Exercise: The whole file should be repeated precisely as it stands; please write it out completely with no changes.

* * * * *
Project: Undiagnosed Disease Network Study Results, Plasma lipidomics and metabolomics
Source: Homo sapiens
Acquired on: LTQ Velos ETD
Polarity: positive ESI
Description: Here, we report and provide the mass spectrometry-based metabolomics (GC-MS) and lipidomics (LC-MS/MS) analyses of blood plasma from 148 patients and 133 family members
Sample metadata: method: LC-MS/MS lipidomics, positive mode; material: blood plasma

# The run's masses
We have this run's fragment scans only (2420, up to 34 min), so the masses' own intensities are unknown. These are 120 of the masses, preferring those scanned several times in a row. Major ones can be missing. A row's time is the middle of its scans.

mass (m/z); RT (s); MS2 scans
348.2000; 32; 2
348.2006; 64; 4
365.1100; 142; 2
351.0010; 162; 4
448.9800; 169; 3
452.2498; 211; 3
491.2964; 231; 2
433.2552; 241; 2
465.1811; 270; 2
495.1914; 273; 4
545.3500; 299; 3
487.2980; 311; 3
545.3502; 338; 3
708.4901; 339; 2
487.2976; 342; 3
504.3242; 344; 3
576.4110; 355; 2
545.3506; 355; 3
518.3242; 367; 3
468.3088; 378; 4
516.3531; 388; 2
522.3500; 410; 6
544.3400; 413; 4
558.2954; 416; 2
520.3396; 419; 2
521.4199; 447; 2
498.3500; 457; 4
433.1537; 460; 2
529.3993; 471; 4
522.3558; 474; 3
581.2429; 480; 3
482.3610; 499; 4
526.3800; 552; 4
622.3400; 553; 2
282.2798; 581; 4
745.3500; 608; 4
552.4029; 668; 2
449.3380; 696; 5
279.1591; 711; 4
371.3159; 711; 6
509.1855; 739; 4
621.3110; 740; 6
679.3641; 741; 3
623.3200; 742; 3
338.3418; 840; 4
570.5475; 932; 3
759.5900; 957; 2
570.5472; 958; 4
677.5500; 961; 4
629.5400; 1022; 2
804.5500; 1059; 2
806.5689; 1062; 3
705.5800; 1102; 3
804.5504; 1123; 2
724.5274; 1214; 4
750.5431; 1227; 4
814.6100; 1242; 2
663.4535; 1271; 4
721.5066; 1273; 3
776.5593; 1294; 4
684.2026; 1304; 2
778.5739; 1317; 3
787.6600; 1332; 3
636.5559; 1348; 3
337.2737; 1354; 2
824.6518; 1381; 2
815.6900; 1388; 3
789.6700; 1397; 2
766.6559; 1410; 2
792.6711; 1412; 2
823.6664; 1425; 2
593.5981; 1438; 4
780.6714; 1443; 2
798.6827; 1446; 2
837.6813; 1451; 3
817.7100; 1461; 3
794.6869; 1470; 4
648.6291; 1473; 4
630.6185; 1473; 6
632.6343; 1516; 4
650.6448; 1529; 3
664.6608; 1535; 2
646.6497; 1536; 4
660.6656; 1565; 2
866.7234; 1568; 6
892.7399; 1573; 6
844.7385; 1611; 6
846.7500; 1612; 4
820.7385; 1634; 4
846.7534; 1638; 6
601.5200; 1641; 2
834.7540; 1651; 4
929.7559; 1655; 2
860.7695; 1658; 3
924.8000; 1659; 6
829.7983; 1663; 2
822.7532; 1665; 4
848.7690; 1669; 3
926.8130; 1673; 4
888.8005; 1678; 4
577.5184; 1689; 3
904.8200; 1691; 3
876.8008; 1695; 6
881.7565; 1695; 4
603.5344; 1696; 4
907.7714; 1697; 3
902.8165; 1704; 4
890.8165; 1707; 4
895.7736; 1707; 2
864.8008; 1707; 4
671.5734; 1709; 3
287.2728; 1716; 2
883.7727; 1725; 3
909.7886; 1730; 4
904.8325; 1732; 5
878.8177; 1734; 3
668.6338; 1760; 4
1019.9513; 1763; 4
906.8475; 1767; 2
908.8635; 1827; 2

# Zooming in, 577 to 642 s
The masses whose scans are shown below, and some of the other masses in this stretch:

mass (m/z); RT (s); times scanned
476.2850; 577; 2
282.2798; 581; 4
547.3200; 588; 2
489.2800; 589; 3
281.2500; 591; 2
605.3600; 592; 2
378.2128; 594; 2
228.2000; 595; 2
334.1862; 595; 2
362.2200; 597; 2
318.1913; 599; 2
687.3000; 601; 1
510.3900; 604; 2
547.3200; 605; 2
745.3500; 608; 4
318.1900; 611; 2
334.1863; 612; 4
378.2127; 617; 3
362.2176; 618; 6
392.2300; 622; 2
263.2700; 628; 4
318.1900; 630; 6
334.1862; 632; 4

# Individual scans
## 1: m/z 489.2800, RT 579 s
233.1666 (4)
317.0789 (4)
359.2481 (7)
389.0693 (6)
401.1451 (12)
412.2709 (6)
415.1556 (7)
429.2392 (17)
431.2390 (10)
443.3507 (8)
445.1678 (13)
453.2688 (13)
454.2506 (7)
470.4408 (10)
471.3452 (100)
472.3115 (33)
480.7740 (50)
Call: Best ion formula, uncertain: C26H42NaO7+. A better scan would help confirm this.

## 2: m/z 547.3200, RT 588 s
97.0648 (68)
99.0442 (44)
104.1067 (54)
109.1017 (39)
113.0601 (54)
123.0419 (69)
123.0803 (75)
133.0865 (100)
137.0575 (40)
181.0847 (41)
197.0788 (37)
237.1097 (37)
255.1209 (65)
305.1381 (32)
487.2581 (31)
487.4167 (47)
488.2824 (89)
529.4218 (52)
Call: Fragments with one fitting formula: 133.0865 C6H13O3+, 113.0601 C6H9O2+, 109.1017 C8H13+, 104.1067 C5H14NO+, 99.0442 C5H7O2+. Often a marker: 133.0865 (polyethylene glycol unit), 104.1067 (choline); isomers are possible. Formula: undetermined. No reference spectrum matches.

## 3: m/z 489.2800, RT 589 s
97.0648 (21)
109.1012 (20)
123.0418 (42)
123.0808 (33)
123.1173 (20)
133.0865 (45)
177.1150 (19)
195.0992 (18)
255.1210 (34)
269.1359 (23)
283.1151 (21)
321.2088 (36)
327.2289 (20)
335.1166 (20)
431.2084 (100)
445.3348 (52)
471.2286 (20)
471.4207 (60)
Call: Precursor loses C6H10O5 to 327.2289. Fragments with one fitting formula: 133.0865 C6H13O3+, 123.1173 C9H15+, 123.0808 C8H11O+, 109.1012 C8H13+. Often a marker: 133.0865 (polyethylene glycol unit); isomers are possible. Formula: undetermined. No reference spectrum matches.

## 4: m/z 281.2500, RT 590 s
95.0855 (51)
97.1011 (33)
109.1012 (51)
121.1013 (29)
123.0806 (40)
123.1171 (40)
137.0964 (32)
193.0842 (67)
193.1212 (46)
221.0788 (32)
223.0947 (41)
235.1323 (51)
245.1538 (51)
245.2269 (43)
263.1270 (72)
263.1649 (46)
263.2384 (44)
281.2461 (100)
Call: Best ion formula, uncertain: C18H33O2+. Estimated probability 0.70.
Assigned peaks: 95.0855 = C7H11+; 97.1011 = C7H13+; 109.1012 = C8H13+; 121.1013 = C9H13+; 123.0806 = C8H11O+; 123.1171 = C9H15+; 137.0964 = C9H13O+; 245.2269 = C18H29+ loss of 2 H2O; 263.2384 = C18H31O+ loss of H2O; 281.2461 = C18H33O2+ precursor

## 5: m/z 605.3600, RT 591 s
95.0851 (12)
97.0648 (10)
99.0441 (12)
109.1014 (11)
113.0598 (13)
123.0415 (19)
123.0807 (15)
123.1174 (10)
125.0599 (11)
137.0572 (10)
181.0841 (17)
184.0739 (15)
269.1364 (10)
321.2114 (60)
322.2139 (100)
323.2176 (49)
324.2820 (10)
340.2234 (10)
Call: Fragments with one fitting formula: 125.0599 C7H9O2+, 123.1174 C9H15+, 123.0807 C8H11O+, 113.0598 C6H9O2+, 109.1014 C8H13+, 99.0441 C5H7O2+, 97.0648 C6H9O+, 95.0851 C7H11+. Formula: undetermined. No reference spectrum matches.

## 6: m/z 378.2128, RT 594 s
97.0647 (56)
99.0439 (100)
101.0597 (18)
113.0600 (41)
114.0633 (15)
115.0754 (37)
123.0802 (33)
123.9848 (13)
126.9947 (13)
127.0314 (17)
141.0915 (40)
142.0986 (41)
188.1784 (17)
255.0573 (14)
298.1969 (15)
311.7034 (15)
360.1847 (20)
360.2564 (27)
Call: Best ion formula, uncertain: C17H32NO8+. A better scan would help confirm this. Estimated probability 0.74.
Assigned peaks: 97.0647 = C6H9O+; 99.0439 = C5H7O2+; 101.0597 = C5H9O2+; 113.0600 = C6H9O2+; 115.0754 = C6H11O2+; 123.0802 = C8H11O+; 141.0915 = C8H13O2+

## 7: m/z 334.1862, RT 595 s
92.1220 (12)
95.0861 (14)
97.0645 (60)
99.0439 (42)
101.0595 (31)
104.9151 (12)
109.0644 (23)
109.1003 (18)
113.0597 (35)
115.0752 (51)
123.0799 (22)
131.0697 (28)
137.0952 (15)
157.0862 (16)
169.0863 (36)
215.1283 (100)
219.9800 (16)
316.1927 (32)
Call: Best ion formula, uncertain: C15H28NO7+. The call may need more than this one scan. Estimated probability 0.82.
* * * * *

Project: Undiagnosed Disease Network Study Results, Plasma lipidomics and metabolomics
Source: Homo sapiens
Acquired on: LTQ Velos ETD
Polarity: positive ESI
Description: Here, we report and provide the mass spectrometry-based metabolomics (GC-MS) and lipidomics (LC-MS/MS) analyses of blood plasma from 148 patients and 133 family members
Sample metadata: method: LC-MS/MS lipidomics, positive mode; material: blood plasma

# The run's masses
We have this run's fragment scans only (2420, up to 34 min), so the masses' own intensities are unknown. These are 120 of the masses, preferring those scanned several times in a row. Major ones can be missing. A row's time is the middle of its scans.

mass (m/z); RT (s); MS2 scans
348.2000; 32; 2
348.2006; 64; 4
365.1100; 142; 2
351.0010; 162; 4
448.9800; 169; 3
452.2498; 211; 3
491.2964; 231; 2
433.2552; 241; 2
465.1811; 270; 2
495.1914; 273; 4
545.3500; 299; 3
487.2980; 311; 3
545.3502; 338; 3
708.4901; 339; 2
487.2976; 342; 3
504.3242; 344; 3
576.4110; 355; 2
545.3506; 355; 3
518.3242; 367; 3
468.3088; 378; 4
516.3531; 388; 2
522.3500; 410; 6
544.3400; 413; 4
558.2954; 416; 2
520.3396; 419; 2
521.4199; 447; 2
498.3500; 457; 4
433.1537; 460; 2
529.3993; 471; 4
522.3558; 474; 3
581.2429; 480; 3
482.3610; 499; 4
526.3800; 552; 4
622.3400; 553; 2
282.2798; 581; 4
745.3500; 608; 4
552.4029; 668; 2
449.3380; 696; 5
279.1591; 711; 4
371.3159; 711; 6
509.1855; 739; 4
621.3110; 740; 6
679.3641; 741; 3
623.3200; 742; 3
338.3418; 840; 4
570.5475; 932; 3
759.5900; 957; 2
570.5472; 958; 4
677.5500; 961; 4
629.5400; 1022; 2
804.5500; 1059; 2
806.5689; 1062; 3
705.5800; 1102; 3
804.5504; 1123; 2
724.5274; 1214; 4
750.5431; 1227; 4
814.6100; 1242; 2
663.4535; 1271; 4
721.5066; 1273; 3
776.5593; 1294; 4
684.2026; 1304; 2
778.5739; 1317; 3
787.6600; 1332; 3
636.5559; 1348; 3
337.2737; 1354; 2
824.6518; 1381; 2
815.6900; 1388; 3
789.6700; 1397; 2
766.6559; 1410; 2
792.6711; 1412; 2
823.6664; 1425; 2
593.5981; 1438; 4
780.6714; 1443; 2
798.6827; 1446; 2
837.6813; 1451; 3
817.7100; 1461; 3
794.6869; 1470; 4
648.6291; 1473; 4
630.6185; 1473; 6
632.6343; 1516; 4
650.6448; 1529; 3
664.6608; 1535; 2
646.6497; 1536; 4
660.6656; 1565; 2
866.7234; 1568; 6
892.7399; 1573; 6
844.7385; 1611; 6
846.7500; 1612; 4
820.7385; 1634; 4
846.7534; 1638; 6
601.5200; 1641; 2
834.7540; 1651; 4
929.7559; 1655; 2
860.7695; 1658; 3
924.8000; 1659; 6
829.7983; 1663; 2
822.7532; 1665; 4
848.7690; 1669; 3
926.8130; 1673; 4
888.8005; 1678; 4
577.5184; 1689; 3
904.8200; 1691; 3
876.8008; 1695; 6
881.7565; 1695; 4
603.5344; 1696; 4
907.7714; 1697; 3
902.8165; 1704; 4
890.8165; 1707; 4
895.7736; 1707; 2
864.8008; 1707; 4
671.5734; 1709; 3
287.2728; 1716; 2
883.7727; 1725; 3
909.7886; 1730; 4
904.8325; 1732; 5
878.8177; 1734; 3
668.6338; 1760; 4
1019.9513; 1763; 4
906.8475; 1767; 2
908.8635; 1827; 2

# Zooming in, 577 to 642 s
The masses whose scans are shown below, and some of the other masses in this stretch:

mass (m/z); RT (s); times scanned
476.2850; 577; 2
282.2798; 581; 4
547.3200; 588; 2
489.2800; 589; 3
281.2500; 591; 2
605.3600; 592; 2
378.2128; 594; 2
228.2000; 595; 2
334.1862; 595; 2
362.2200; 597; 2
318.1913; 599; 2
687.3000; 601; 1
510.3900; 604; 2
547.3200; 605; 2
745.3500; 608; 4
318.1900; 611; 2
334.1863; 612; 4
378.2127; 617; 3
362.2176; 618; 6
392.2300; 622; 2
263.2700; 628; 4
318.1900; 630; 6
334.1862; 632; 4

# Individual scans
## 1: m/z 489.2800, RT 579 s
233.1666 (4)
317.0789 (4)
359.2481 (7)
389.0693 (6)
401.1451 (12)
412.2709 (6)
415.1556 (7)
429.2392 (17)
431.2390 (10)
443.3507 (8)
445.1678 (13)
453.2688 (13)
454.2506 (7)
470.4408 (10)
471.3452 (100)
472.3115 (33)
480.7740 (50)
Call: Best ion formula, uncertain: C26H42NaO7+. A better scan would help confirm this.

## 2: m/z 547.3200, RT 588 s
97.0648 (68)
99.0442 (44)
104.1067 (54)
109.1017 (39)
113.0601 (54)
123.0419 (69)
123.0803 (75)
133.0865 (100)
137.0575 (40)
181.0847 (41)
197.0788 (37)
237.1097 (37)
255.1209 (65)
305.1381 (32)
487.2581 (31)
487.4167 (47)
488.2824 (89)
529.4218 (52)
Call: Fragments with one fitting formula: 133.0865 C6H13O3+, 113.0601 C6H9O2+, 109.1017 C8H13+, 104.1067 C5H14NO+, 99.0442 C5H7O2+. Often a marker: 133.0865 (polyethylene glycol unit), 104.1067 (choline); isomers are possible. Formula: undetermined. No reference spectrum matches.

## 3: m/z 489.2800, RT 589 s
97.0648 (21)
109.1012 (20)
123.0418 (42)
123.0808 (33)
123.1173 (20)
133.0865 (45)
177.1150 (19)
195.0992 (18)
255.1210 (34)
269.1359 (23)
283.1151 (21)
321.2088 (36)
327.2289 (20)
335.1166 (20)
431.2084 (100)
445.3348 (52)
471.2286 (20)
471.4207 (60)
Call: Precursor loses C6H10O5 to 327.2289. Fragments with one fitting formula: 133.0865 C6H13O3+, 123.1173 C9H15+, 123.0808 C8H11O+, 109.1012 C8H13+. Often a marker: 133.0865 (polyethylene glycol unit); isomers are possible. Formula: undetermined. No reference spectrum matches.

## 4: m/z 281.2500, RT 590 s
95.0855 (51)
97.1011 (33)
109.1012 (51)
121.1013 (29)
123.0806 (40)
123.1171 (40)
137.0964 (32)
193.0842 (67)
193.1212 (46)
221.0788 (32)
223.0947 (41)
235.1323 (51)
245.1538 (51)
245.2269 (43)
263.1270 (72)
263.1649 (46)
263.2384 (44)
281.2461 (100)
Call: Best ion formula, uncertain: C18H33O2+. Estimated probability 0.70.
Assigned peaks: 95.0855 = C7H11+; 97.1011 = C7H13+; 109.1012 = C8H13+; 121.1013 = C9H13+; 123.0806 = C8H11O+; 123.1171 = C9H15+; 137.0964 = C9H13O+; 245.2269 = C18H29+ loss of 2 H2O; 263.2384 = C18H31O+ loss of H2O; 281.2461 = C18H33O2+ precursor

## 5: m/z 605.3600, RT 591 s
95.0851 (12)
97.0648 (10)
99.0441 (12)
109.1014 (11)
113.0598 (13)
123.0415 (19)
123.0807 (15)
123.1174 (10)
125.0599 (11)
137.0572 (10)
181.0841 (17)
184.0739 (15)
269.1364 (10)
321.2114 (60)
322.2139 (100)
323.2176 (49)
324.2820 (10)
340.2234 (10)
Call: Fragments with one fitting formula: 125.0599 C7H9O2+, 123.1174 C9H15+, 123.0807 C8H11O+, 113.0598 C6H9O2+, 109.1014 C8H13+, 99.0441 C5H7O2+, 97.0648 C6H9O+, 95.0851 C7H11+. Formula: undetermined. No reference spectrum matches.

## 6: m/z 378.2128, RT 594 s
97.0647 (56)
99.0439 (100)
101.0597 (18)
113.0600 (41)
114.0633 (15)
115.0754 (37)
123.0802 (33)
123.9848 (13)
126.9947 (13)
127.0314 (17)
141.0915 (40)
142.0986 (41)
188.1784 (17)
255.0573 (14)
298.1969 (15)
311.7034 (15)
360.1847 (20)
360.2564 (27)
Call: Best ion formula, uncertain: C17H32NO8+. A better scan would help confirm this. Estimated probability 0.74.
Assigned peaks: 97.0647 = C6H9O+; 99.0439 = C5H7O2+; 101.0597 = C5H9O2+; 113.0600 = C6H9O2+; 115.0754 = C6H11O2+; 123.0802 = C8H11O+; 141.0915 = C8H13O2+

## 7: m/z 334.1862, RT 595 s
92.1220 (12)
95.0861 (14)
97.0645 (60)
99.0439 (42)
101.0595 (31)
104.9151 (12)
109.0644 (23)
109.1003 (18)
113.0597 (35)
115.0752 (51)
123.0799 (22)
131.0697 (28)
137.0952 (15)
157.0862 (16)
169.0863 (36)
215.1283 (100)
219.9800 (16)
316.1927 (32)
Call: Best ion formula, uncertain: C15H28NO7+. The call may need more than this one scan. Estimated probability 0.82.